One year ago Wholesome Games set out to “bring attention to an emerging genre of games less concerned with how you play (shooter, platformer, etc.) and more concerned with how they made you feel.” Today’s Wholesome Direct accomplished the hell out of that mission statement.
The showcase gave us a peek at some of my top indie games to watch this year. I was looking forward to Spiritfarer and A Space for the Unbound, which turned up in the announcement trailer alongside highly anticipated titles Chicory, whose development is lead by Wandersong creator Greg Lobanov, and the controversy-taxed Ooblets. Throw in SkateBIRD, Garden Story, Little Witch in the Woods, Rainy Season, and hot-off-the-press intel and this show was the perfect recipe for a great, warm, comforting indie stew.
So, let’s chow down.
That Hits the Spot
I want to start at the end here because Hoa was absolutely my best in show. The Ghibli-inspired hand-drawn game first surfaced in 2018 but then went dark all of last year. Hoa made a fantastic splash as the Wholesome Direct’s “one last thing.” We got a totally new trailer in which our tiny protagonist drifts slowly across a tranquil ocean, under a clear, sunny sky toward a barren shore. You have to see how beautiful this really is, so watch the trailer here to be ready for it’s late 2020 release.
The Hoa trailer was a nice change of pace after the break-neck speed of the show’s final sizzle reel which presented around 30 games in about five minutes. Among those, Unpacking, A Monster’s Expedition, and To the Rescue! stuck out to me. With how quick these all went though, I’ll have to check back in on some of the titles to really get a sense of the games.
Seriously, this was a great showing by a lot of great indie titles. Especially exciting news for my personal watch list, A Space for the Unbound is aiming for a 2021 release date and Spiritfarer is on track to come out at the end of the year. Ooblets looked as great as ever and will be out on early access soon. Spiritfarer showed off what looked like boss battle gameplay. Chicory revealed more scenes to look forward to. Book of Travels is coming in October and still has that fairy-tale vibe shining through. Rainy Season is dropping sometime this summer and gave us a look at a pretty chill monster. Garden Story feels as nostalgic as ever. And those are just the games I already had on my radar.
Adding to the Shopping List
Fifty games was a lot to take in during the thirty-seven minute direct, but I — and probably the other ten thousand people watching the showcase — definitely have some new games to start following.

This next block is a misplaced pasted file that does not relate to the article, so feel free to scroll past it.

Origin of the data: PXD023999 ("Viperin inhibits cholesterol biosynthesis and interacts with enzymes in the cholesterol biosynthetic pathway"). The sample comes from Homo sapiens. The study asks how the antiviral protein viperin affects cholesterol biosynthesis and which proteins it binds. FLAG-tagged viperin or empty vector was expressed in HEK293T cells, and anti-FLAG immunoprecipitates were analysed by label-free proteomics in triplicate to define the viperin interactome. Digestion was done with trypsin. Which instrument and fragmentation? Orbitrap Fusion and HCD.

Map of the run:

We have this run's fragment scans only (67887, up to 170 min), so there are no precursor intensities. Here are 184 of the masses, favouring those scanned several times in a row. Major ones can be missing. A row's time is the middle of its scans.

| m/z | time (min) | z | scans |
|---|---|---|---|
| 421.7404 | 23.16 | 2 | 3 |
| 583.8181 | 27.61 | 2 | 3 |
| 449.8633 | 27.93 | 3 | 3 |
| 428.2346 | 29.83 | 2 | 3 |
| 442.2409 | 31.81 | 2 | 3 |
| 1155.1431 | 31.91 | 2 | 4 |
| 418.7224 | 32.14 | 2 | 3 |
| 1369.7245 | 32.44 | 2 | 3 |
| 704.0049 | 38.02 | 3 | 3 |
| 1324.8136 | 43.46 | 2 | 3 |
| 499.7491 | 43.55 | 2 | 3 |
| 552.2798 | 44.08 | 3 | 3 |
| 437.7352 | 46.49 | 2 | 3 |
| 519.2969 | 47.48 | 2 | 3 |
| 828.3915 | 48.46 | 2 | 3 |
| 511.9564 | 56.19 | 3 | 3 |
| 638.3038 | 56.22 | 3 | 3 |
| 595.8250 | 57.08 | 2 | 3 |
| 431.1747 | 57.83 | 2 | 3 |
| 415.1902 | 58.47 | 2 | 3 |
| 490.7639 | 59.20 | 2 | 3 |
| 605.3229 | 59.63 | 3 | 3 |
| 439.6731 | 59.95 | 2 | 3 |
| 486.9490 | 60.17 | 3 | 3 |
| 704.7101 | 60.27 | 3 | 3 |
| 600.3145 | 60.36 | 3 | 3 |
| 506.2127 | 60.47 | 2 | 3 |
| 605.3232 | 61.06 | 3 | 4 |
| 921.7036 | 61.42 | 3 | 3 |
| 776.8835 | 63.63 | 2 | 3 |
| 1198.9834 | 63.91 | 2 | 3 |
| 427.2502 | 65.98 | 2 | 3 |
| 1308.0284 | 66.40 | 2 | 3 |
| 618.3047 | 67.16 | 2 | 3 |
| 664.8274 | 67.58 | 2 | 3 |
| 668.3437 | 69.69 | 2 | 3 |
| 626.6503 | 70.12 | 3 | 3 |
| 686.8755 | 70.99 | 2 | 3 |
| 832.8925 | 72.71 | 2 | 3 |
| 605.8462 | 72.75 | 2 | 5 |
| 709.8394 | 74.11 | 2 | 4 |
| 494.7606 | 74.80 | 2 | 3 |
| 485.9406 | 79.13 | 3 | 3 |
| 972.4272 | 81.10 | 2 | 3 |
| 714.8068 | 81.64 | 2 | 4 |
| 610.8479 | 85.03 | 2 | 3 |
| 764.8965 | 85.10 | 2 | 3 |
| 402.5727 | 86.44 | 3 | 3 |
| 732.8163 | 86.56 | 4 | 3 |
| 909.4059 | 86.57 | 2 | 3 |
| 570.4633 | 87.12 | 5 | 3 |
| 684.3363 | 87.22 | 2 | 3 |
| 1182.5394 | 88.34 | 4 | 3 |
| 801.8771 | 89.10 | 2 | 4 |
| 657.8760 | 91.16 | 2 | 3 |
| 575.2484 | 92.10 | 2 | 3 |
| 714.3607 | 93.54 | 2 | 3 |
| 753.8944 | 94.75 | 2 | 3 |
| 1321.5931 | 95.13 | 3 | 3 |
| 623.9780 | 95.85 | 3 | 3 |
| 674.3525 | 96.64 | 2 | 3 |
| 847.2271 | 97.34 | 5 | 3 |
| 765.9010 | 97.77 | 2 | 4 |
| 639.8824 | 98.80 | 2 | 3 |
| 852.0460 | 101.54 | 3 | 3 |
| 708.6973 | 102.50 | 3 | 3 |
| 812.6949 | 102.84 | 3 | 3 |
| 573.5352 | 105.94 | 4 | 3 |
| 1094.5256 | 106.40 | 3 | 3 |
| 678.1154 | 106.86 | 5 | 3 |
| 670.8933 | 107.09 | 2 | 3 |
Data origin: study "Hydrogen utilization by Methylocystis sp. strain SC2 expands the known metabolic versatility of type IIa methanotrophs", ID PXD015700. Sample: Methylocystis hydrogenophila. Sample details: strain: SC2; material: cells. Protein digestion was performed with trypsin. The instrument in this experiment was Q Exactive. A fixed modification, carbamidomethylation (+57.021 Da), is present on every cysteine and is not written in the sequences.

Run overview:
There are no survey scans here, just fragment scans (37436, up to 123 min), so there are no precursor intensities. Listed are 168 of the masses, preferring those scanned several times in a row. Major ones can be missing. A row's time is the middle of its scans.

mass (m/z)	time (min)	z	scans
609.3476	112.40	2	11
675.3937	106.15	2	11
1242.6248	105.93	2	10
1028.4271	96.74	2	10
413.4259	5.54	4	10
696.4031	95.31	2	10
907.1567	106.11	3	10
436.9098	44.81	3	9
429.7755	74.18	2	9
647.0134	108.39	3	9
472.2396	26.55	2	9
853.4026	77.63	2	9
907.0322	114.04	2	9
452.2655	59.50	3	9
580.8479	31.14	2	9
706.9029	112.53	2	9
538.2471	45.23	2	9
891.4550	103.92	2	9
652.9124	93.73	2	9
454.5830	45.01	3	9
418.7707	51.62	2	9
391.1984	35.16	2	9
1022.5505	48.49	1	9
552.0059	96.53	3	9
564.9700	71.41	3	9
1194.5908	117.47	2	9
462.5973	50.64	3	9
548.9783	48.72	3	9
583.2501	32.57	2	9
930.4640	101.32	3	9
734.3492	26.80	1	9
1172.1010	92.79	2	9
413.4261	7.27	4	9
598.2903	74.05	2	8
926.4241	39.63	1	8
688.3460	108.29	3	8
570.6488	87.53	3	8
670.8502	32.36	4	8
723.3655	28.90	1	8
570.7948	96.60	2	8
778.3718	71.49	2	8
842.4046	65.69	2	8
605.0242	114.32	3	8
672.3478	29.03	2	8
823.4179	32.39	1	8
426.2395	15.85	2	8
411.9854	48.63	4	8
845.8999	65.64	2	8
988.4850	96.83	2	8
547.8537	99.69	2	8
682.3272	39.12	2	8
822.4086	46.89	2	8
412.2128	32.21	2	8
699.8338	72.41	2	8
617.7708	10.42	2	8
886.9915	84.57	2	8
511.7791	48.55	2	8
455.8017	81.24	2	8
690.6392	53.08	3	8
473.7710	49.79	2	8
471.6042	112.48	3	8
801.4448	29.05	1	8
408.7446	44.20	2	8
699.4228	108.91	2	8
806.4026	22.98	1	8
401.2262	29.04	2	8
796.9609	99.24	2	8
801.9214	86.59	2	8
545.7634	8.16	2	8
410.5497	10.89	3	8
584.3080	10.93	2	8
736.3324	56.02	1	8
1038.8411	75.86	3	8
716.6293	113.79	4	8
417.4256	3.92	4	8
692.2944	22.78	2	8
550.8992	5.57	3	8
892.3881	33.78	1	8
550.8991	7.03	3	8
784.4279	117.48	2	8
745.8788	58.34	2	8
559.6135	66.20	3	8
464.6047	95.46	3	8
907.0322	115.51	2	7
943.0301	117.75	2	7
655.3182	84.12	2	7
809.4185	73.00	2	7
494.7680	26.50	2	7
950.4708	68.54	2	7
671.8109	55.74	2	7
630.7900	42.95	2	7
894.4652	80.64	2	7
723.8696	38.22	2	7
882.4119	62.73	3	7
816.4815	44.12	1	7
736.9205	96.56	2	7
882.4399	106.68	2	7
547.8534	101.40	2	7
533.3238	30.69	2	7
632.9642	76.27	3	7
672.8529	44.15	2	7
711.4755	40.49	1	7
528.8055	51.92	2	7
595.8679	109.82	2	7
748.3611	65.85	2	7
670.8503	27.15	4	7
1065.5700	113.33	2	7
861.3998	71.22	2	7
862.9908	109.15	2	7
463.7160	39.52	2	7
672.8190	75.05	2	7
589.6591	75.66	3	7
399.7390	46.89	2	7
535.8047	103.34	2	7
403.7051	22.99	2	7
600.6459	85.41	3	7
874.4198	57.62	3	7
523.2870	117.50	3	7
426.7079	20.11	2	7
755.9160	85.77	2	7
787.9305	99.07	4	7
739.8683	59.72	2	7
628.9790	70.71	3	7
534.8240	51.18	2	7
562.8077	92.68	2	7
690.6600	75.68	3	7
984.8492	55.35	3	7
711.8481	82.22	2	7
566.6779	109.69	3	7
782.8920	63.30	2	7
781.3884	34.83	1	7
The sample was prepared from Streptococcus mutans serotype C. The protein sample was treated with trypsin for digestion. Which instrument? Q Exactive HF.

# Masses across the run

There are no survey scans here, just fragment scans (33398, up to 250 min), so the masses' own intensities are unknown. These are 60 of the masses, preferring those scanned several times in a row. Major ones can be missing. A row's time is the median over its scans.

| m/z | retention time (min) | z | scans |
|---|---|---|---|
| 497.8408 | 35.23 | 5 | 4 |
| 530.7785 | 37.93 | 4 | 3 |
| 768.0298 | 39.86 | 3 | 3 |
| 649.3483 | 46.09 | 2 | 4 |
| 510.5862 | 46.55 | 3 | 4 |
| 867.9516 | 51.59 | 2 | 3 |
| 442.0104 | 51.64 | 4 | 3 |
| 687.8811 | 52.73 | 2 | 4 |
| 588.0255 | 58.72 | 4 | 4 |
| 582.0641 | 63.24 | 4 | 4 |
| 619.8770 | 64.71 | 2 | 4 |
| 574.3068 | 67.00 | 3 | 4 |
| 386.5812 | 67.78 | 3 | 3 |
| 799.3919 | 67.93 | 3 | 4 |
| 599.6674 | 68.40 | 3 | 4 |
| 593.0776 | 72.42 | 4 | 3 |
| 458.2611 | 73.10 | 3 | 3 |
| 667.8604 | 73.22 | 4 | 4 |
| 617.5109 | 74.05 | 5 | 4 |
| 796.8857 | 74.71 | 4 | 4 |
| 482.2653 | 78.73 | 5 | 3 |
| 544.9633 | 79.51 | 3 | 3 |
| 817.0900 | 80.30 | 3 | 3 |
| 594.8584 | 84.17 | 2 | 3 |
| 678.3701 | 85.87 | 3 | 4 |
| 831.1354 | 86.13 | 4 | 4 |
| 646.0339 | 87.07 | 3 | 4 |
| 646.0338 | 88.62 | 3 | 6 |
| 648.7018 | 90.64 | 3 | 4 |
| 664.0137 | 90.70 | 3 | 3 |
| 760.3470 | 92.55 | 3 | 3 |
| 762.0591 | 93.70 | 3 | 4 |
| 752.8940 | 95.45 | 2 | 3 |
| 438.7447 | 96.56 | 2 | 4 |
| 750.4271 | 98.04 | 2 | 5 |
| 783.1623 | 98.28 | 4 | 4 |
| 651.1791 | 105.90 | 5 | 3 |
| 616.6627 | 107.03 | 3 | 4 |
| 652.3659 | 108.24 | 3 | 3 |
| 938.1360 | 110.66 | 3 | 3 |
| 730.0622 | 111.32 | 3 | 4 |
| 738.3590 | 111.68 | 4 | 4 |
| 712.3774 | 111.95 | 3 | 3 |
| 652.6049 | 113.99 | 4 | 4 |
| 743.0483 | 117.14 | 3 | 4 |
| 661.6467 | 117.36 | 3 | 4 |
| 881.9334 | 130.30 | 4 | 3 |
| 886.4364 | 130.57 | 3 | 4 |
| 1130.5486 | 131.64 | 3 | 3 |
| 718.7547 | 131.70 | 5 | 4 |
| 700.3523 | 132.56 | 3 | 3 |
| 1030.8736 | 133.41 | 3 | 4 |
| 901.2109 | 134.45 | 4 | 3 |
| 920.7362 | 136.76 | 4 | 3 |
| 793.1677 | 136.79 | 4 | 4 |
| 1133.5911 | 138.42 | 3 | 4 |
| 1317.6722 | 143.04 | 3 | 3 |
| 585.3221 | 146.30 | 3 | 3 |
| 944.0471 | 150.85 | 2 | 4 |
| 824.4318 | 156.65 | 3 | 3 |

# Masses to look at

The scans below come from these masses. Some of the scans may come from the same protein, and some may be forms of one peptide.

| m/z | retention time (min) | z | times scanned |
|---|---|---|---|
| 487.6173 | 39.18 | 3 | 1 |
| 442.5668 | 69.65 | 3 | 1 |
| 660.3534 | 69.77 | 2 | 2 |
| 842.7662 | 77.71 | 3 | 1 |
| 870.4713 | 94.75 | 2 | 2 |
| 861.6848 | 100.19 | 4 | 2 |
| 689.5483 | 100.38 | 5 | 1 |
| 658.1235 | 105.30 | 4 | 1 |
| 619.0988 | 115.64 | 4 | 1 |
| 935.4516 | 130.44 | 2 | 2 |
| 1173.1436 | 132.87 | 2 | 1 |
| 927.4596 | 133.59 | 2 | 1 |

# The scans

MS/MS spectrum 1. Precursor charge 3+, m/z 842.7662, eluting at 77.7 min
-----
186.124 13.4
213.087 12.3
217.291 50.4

Kicking off the show with a bang, Button City was all about that youthful exuberance. Bright and vibrant, it follows the story of a group of animal friends fighting to save their local arcade.
Errand Boy followed soon after and has Wind Waker written all over it. Hitting the scene in 2021, this game’s hero, the titular errand boy, is an orphan on a mission. The combat and and overall feel were certainly Zelda-inspired, right down to the visual mechanic that felt just like a sort of “lens of truth.”
If you’re looking for a Stardew Valley-like game, you may want to check out Little Witch in the Woods and Snacko. Each have their own unique flavor with Snacko (out on Kickstarter now) hitting the Harvest Moon side hard, while Little Witch in the Woods will have you making potions and knuckling down to learn your craft over three years.
More to Chew On
Wholesome Games ended with a note that they would be holding another Wholesome Direct this time next year, to which, after today’s display, I’m very much looking forward. You can check out their website for more on all of the indies they showed today. However, there are games that we didn’t see at this show that hopefully will find a spot in another venue this summer.
Tunic, Sable, and Röki might have squeaked into the wholesome category, but were sadly absent. Games like 12 Minutes, Carrion, The Last Campfire, Hollow Knight: Silksong, and many others didn’t make an appearance simply because they aren’t all that wholesome. Some of these games, like Carrion with Devolver Digital, have tailor-made events where they are sure to turn up. Others, I’m betting, will be doled out between the various summer events which have growing more numerous and unwieldy every week.
It’s fantastic to see the promising beginning of such a strong indie stage which will continue serve these games up in the future, but it’s only the appetizer. There is still a ton of mouth-watering delights coming in the next few months.